In recent weeks, Northwestern officials and a few council members have conveyed a strong impression that the Ryan Field rebuild project has been done in cooperation with surrounding neighborhood residents who served on the Northwestern/Ryan Field Neighbors Stadium Project Working Group.
After one year of meetings, the neighborhood representatives who serve as official members of the Working Group thought RoundTable readers might want to hear directly from us.
In January 2022, Eleanor Revelle (7th Ward council member) and Dave Davis (Northwestern executive director of neighborhood and community relations) created the Northwestern/Ryan Field Neighbors Stadium Project Working Group.
The working group has nine members: four NU representatives with key leadership roles in the stadium rebuild project, four residents from the neighborhoods surrounding the stadium (three from Evanston, one from Wilmette), and the Seventh Ward council member.
As written by Eleanor Revelle, the working group agreed that its purpose was to:
- Provide a setting for NU representatives to share concepts and plans for the stadium project with Ryan Field neighbors, and for Ryan Field neighbors to provide feedback and help to inform those concepts and plans.
- Provide an opportunity for Ryan Field neighbors to raise issues and concerns that residents may have about the project’s plans and construction.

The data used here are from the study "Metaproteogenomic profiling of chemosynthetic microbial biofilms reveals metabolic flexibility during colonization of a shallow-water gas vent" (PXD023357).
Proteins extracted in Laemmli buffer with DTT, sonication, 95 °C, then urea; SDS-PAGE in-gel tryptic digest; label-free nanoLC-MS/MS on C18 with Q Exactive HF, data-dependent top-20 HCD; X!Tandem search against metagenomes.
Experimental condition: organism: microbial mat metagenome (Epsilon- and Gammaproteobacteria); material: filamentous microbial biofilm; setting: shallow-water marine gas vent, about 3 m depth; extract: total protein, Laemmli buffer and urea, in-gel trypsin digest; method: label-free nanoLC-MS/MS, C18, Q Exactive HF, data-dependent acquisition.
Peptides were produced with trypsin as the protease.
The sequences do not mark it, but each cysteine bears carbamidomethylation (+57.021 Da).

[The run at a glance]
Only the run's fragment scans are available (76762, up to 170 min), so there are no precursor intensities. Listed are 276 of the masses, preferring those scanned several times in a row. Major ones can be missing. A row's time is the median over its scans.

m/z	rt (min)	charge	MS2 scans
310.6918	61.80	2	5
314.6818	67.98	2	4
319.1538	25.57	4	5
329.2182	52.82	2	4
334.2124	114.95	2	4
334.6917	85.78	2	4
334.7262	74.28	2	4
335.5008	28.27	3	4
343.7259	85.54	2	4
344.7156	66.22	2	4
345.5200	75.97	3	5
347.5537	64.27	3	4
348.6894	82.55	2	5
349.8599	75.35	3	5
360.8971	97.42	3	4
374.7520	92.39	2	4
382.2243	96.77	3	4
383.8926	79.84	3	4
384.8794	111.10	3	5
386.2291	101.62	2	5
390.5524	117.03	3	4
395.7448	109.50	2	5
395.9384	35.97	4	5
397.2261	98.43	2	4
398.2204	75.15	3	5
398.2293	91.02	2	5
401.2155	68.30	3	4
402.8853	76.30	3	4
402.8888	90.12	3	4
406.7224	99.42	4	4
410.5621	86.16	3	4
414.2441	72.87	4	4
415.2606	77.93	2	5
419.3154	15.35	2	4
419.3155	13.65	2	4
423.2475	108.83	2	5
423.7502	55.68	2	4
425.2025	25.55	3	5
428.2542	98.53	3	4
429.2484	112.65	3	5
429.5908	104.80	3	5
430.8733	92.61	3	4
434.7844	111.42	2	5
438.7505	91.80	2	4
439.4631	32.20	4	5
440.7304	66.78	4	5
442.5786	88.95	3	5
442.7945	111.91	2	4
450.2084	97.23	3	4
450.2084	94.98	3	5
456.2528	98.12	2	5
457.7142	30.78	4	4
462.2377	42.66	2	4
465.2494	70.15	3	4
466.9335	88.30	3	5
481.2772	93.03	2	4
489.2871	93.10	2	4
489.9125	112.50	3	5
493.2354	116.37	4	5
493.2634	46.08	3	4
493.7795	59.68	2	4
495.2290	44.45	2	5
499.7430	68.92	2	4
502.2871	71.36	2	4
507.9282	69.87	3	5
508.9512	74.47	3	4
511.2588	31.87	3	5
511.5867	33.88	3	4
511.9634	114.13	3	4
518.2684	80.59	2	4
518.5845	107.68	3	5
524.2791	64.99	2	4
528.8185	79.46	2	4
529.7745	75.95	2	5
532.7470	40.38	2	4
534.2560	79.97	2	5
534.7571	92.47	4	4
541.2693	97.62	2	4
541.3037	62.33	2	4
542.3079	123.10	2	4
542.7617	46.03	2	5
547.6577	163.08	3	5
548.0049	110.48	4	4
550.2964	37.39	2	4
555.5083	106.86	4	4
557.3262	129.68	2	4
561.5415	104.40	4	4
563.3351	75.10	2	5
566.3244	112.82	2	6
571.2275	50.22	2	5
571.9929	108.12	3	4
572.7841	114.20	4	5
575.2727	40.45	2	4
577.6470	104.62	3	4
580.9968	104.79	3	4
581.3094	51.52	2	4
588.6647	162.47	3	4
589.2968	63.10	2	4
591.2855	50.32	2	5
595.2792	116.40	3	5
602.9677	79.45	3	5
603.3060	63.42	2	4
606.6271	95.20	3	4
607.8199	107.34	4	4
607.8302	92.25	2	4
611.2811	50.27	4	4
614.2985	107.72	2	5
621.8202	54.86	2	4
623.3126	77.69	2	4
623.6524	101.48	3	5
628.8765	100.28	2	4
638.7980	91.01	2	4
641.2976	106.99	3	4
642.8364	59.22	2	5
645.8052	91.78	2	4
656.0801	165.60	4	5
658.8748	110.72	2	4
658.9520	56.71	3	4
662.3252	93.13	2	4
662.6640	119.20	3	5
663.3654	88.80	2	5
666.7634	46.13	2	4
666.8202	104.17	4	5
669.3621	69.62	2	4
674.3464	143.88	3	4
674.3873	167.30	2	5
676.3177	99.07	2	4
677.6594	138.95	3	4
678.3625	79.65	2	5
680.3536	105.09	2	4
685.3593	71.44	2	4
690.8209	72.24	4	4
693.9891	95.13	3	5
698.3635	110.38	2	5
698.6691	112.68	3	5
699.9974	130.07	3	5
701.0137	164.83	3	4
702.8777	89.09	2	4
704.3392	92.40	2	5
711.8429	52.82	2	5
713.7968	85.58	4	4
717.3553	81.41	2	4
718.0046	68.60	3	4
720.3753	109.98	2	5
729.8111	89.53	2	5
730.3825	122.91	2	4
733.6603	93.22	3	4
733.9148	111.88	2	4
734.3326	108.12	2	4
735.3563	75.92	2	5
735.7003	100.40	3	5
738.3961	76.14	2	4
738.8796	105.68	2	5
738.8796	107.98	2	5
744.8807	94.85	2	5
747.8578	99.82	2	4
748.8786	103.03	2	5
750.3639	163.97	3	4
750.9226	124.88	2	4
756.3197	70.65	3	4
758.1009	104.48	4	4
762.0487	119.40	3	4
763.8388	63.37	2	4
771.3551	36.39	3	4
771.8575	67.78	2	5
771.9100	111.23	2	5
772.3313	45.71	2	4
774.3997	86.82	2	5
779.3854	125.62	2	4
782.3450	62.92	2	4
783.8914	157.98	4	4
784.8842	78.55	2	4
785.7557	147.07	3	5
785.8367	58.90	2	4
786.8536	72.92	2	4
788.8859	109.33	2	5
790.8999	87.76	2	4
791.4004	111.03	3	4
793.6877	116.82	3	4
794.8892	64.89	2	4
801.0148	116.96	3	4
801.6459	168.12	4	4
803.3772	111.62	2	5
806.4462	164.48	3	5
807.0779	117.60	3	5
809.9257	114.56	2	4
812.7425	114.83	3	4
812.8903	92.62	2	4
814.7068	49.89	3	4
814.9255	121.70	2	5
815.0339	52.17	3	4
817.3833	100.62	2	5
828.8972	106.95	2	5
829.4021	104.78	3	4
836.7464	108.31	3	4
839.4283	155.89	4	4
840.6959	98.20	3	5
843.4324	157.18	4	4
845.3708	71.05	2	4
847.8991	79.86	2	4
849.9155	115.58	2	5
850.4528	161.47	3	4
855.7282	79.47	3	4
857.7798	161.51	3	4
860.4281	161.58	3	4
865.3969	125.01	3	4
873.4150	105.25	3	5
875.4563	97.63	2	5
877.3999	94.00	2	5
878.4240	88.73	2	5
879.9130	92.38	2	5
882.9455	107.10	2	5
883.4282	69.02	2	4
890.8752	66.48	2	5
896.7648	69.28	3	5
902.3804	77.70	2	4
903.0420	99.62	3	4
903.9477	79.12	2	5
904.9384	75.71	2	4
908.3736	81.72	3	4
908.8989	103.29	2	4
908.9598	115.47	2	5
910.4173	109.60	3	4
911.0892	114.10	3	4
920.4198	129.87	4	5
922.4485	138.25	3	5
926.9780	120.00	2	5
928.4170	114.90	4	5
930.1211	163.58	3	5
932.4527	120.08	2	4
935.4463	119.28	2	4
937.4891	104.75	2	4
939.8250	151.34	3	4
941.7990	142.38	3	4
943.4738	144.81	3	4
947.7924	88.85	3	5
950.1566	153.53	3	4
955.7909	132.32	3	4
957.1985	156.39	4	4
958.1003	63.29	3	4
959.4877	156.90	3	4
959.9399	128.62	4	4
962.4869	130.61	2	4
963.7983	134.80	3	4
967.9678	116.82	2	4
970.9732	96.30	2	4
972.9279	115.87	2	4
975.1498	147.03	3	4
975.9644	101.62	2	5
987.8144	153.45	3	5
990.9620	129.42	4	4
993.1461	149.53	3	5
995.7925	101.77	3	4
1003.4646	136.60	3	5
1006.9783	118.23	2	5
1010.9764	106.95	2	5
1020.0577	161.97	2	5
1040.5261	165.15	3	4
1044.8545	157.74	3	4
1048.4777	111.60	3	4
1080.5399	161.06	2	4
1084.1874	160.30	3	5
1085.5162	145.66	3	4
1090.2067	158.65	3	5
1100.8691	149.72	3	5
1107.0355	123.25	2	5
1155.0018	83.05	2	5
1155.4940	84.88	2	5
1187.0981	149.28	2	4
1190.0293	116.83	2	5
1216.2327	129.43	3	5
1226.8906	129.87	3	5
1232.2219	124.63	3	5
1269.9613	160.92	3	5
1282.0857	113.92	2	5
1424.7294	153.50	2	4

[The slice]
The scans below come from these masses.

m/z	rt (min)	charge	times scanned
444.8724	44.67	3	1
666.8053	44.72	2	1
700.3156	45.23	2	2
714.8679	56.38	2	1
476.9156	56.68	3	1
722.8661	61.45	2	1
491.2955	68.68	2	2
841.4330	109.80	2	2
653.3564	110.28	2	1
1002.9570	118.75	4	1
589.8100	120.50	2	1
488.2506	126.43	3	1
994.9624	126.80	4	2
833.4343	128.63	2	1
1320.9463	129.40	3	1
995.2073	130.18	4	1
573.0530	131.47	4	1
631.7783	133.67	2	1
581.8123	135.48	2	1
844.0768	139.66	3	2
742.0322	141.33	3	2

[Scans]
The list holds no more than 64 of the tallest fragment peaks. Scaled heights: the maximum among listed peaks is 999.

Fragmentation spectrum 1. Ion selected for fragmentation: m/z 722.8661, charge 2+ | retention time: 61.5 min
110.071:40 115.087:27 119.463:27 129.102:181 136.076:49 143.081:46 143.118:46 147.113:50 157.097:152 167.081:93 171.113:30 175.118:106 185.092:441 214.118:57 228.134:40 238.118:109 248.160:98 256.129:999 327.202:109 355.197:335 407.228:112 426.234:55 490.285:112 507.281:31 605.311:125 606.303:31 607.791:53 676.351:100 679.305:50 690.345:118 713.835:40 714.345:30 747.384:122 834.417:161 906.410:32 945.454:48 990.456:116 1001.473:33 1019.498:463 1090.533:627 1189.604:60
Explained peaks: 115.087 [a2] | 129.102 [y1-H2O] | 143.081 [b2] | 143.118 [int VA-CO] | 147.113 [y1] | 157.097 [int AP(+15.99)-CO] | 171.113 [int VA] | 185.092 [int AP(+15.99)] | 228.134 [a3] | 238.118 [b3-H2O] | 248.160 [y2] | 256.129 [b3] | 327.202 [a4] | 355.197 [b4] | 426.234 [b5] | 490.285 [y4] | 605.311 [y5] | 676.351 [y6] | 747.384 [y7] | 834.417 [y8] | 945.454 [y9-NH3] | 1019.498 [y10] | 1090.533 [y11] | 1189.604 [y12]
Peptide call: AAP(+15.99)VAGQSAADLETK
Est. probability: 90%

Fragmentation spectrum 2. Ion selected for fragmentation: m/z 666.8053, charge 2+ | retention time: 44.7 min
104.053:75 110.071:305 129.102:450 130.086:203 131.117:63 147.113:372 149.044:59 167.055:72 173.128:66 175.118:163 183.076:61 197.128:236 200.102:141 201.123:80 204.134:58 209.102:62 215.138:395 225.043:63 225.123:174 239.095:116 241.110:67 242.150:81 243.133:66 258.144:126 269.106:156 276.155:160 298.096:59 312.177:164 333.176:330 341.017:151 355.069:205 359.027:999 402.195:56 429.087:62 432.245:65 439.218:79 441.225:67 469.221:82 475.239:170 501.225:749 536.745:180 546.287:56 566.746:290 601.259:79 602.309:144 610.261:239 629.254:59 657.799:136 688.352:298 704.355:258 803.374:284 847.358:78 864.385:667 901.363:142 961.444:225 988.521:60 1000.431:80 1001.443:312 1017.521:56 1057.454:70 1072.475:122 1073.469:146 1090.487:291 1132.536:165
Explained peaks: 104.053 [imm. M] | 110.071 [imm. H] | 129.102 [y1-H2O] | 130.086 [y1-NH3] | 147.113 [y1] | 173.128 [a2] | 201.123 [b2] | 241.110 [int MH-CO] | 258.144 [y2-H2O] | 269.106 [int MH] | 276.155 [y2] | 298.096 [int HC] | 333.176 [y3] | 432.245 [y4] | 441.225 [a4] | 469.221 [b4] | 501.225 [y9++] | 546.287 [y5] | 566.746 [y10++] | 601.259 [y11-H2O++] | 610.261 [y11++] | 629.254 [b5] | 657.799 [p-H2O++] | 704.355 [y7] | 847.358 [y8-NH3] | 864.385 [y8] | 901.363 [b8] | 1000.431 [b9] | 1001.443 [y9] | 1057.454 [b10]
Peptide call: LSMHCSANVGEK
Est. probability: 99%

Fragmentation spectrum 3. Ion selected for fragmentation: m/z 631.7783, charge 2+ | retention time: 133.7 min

One-year perspective from the resident members
The working group held its first meeting on Feb. 17, 2022, and has met one to two times per month since then. At our first meeting, it was agreed that this would be an informal and transparent way for Northwestern to listen and solicit input from the surrounding community regarding the stadium rebuild project. It would also be a way for Northwestern to share concepts and plans with the resident members, obtain feedback, and consider alternatives. As part of its design process, Northwestern stated it was soliciting input and requests from a wide variety of internal and external stakeholders, and that our working group was a key stakeholder. Northwestern also expressed its hopes that this forum would be the beginning of an effort to rebuild trust with community residents. We have collectively spent hundreds of hours working toward this goal.
Our first assignment was to canvass our stadium neighbors to identify their concerns and requests regarding a new stadium. We solicited and compiled this information, and then presented it to Northwestern at several meetings in March through June. Northwestern indicated that they would take our requests into consideration, but that some may not be feasible. All of us had the impression that there would be an opportunity to engage in follow-up discussions and provide additional input regarding alternative design concepts. That never happened.
Instead, in late summer, we were informed that Northwestern’s architect was already nearly finished with preparing a single stadium design concept. There would be no opportunity to review and provide feedback on alternatives. Meanwhile, we expressed concerns that Northwestern’s plans were not being shared in a timely manner, leaving us unprepared to answer neighbors’ questions. Nevertheless, Northwestern informed us that we would be able to see the design before the general public. That never happened either.